Temperature-dependent current voltage measurements on a CuInSe2 (CIS) solar cell are described and analyzed in detail. At relatively low temperatures, the device is shown to exhibit operation as a phototransistor, evidenced by light flux dependent current in the first quadrant of the current/voltage curve prior to the onset of a high differential resistance region of the curve. The phototransistor behavior is not restricted to light with short wavelengths (such as would stimulate the front contact materials - CdS and ZnO), and has a similar sensitivity to light over a wide range of intensities. Other aspects of the device operation are analyzed including observation of a photoconductive shunt and series differential resistance component, neither of which requires short wavelength light to be observable, a non-light-sensitive diode reverse-saturation current, and characterization of the back diode in the device. It is argued that the presence of an effective back diode also requires a bias voltage to develop across that diode under a variety of operating conditions that could reduce the open circuit voltage of the device. The potential for characterization of minority carrier properties in the device absorber layer through further controlled study of phototransistor behavior in the devices is noted.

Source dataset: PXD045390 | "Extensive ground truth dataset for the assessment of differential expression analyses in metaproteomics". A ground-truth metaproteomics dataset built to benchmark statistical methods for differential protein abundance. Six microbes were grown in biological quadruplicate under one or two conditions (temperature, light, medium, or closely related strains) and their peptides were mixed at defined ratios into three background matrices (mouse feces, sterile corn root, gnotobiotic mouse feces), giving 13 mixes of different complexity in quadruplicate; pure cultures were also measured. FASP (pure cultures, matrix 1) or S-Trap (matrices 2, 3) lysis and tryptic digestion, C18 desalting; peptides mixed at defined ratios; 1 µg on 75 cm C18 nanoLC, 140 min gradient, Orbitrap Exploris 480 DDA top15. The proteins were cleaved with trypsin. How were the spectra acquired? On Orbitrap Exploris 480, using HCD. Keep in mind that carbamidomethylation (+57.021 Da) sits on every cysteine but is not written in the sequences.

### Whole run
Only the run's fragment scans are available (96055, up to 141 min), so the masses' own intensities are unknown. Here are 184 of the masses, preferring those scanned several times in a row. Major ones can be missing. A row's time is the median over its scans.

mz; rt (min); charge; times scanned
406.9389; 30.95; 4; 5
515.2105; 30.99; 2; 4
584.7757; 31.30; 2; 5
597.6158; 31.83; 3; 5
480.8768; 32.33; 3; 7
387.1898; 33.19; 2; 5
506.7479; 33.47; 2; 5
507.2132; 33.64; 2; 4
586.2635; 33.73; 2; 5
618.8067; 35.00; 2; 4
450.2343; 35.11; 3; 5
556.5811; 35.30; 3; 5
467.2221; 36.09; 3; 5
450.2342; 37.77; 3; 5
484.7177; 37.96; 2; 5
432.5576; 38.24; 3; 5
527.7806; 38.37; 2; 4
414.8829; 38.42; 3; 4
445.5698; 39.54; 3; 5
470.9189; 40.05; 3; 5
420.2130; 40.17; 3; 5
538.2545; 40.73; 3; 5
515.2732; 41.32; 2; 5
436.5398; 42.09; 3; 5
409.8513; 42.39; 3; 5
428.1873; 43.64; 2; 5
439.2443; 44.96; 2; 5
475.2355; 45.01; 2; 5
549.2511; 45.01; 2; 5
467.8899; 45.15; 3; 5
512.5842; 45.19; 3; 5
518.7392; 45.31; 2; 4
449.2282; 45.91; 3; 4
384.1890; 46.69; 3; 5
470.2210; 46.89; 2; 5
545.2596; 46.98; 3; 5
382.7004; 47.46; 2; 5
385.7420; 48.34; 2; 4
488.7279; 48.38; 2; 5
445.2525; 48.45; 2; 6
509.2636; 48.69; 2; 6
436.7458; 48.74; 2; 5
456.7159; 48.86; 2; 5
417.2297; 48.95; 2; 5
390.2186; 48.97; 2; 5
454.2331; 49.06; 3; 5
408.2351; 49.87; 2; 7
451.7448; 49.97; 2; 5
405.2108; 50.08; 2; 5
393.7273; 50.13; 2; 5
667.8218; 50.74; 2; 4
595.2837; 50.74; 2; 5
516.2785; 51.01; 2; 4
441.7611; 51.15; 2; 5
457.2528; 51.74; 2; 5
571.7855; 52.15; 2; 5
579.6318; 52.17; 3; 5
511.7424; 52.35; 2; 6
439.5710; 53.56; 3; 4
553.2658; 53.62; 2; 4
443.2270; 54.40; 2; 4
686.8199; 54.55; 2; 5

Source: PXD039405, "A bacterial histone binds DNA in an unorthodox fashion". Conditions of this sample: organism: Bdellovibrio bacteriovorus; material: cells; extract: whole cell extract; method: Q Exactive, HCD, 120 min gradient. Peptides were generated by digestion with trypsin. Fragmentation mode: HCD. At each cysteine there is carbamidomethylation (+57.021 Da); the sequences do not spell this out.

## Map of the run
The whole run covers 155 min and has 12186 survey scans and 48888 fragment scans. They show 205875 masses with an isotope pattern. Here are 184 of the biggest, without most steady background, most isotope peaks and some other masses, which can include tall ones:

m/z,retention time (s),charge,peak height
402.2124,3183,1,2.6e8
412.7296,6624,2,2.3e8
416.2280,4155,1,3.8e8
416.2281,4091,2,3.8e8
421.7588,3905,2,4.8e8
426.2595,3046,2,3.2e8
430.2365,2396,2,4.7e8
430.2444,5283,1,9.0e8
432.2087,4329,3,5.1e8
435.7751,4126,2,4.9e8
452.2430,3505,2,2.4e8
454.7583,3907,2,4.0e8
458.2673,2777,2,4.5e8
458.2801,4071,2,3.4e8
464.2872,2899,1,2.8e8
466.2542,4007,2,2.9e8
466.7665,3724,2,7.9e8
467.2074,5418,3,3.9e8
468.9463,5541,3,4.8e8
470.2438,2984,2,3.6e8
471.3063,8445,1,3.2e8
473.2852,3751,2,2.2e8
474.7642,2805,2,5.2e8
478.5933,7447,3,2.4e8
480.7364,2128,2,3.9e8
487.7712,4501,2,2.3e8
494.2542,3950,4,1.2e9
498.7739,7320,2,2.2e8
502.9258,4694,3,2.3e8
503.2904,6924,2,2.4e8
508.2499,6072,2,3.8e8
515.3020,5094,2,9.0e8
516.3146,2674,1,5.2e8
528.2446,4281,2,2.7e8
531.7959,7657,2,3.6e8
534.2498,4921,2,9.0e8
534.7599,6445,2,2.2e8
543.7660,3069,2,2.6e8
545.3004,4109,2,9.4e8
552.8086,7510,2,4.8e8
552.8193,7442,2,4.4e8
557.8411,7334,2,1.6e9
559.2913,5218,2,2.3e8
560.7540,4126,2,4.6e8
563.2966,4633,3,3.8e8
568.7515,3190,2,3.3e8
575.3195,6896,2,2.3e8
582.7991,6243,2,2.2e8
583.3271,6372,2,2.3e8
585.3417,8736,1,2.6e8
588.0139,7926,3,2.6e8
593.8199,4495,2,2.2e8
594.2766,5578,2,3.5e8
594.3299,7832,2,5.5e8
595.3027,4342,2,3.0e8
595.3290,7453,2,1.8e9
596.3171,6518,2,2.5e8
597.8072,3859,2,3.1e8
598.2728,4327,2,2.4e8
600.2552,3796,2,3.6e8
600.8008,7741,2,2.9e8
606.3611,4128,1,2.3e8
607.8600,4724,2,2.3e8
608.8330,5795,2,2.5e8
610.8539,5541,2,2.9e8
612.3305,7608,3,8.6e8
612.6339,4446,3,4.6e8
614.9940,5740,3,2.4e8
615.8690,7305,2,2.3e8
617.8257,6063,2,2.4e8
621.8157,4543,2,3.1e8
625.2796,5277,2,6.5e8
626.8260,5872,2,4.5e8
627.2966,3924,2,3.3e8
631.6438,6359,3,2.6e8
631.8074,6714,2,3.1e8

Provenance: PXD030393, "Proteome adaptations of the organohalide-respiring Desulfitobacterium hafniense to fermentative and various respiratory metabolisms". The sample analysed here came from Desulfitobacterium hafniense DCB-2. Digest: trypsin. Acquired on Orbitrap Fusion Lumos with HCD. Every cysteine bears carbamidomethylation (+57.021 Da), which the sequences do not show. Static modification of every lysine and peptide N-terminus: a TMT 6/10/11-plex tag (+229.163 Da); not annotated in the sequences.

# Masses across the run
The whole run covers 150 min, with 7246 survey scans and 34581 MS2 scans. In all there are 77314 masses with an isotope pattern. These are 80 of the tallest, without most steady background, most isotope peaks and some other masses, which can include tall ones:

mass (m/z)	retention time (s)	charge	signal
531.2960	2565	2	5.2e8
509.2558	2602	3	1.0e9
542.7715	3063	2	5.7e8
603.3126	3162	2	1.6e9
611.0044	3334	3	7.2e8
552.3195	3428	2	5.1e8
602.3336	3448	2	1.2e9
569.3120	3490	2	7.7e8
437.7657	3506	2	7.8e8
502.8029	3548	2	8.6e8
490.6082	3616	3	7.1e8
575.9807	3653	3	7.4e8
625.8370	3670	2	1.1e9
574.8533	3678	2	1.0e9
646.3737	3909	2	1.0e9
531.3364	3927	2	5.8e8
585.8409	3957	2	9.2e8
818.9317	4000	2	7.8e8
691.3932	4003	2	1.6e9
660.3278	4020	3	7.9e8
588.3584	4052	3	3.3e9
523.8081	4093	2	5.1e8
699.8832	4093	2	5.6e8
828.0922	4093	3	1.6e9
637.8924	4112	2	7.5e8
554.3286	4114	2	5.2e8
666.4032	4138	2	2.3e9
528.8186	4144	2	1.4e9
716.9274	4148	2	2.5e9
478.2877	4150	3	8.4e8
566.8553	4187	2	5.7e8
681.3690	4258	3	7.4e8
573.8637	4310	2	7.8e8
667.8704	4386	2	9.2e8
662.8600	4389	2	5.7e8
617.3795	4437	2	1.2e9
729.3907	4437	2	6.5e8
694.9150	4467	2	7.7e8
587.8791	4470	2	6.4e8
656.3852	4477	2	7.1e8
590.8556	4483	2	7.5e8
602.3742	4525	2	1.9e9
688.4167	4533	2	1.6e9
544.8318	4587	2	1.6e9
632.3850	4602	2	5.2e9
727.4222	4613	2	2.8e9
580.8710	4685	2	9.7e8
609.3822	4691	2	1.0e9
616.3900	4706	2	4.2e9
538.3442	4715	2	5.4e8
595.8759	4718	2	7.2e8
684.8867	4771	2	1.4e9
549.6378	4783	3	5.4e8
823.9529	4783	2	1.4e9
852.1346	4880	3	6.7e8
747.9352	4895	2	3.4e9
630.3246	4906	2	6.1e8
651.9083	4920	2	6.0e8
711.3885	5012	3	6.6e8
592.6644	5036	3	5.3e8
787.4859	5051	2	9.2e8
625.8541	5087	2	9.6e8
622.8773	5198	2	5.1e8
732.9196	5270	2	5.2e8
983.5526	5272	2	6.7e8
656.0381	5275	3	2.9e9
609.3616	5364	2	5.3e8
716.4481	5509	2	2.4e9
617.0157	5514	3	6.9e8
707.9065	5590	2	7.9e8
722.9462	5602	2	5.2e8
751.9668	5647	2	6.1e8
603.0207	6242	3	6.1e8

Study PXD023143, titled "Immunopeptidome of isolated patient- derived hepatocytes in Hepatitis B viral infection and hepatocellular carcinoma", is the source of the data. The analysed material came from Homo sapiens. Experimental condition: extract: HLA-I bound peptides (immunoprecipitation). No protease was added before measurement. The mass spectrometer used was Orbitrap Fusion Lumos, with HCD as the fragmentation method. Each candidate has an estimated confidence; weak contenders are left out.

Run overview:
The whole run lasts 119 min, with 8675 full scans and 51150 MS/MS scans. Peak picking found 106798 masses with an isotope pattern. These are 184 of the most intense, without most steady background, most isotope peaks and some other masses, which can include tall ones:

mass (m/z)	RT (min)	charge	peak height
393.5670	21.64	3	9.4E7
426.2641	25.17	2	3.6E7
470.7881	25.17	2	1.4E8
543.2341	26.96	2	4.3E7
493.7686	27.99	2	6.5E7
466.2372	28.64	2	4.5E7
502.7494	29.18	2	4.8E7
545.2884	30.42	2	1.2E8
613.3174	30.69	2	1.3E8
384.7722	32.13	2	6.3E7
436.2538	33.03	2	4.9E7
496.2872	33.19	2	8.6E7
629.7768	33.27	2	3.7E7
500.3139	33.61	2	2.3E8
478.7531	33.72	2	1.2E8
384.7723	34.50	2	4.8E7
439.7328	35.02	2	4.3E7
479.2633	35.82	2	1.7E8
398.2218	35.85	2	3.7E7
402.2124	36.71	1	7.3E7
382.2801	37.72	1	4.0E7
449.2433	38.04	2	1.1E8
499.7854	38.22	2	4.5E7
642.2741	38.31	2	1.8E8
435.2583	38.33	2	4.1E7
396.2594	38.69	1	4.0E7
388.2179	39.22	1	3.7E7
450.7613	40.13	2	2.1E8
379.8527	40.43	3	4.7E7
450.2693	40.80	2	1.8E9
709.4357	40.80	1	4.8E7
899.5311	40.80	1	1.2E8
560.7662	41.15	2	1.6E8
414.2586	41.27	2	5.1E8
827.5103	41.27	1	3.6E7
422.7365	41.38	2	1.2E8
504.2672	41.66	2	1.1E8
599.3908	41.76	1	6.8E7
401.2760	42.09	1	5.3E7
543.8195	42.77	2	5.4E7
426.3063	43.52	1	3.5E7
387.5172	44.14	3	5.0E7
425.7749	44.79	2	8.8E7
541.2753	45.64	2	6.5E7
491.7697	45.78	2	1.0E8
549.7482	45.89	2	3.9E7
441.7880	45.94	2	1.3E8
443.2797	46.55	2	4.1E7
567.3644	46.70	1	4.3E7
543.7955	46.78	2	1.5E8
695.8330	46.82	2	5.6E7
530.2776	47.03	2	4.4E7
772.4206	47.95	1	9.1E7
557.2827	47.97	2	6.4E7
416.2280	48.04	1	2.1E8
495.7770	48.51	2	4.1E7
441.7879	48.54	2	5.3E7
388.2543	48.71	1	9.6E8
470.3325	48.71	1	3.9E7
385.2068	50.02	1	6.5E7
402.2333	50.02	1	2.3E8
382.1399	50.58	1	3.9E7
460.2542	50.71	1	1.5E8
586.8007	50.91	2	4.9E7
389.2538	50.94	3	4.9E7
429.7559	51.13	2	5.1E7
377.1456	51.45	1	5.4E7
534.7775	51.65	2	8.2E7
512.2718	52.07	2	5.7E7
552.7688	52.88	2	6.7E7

- Back contacts
- Minority carriers
- Mo contacts
ASJC Scopus subject areas
- Renewable Energy, Sustainability and the Environment
- Electronic, Optical and Magnetic Materials
- Surfaces, Coatings and Films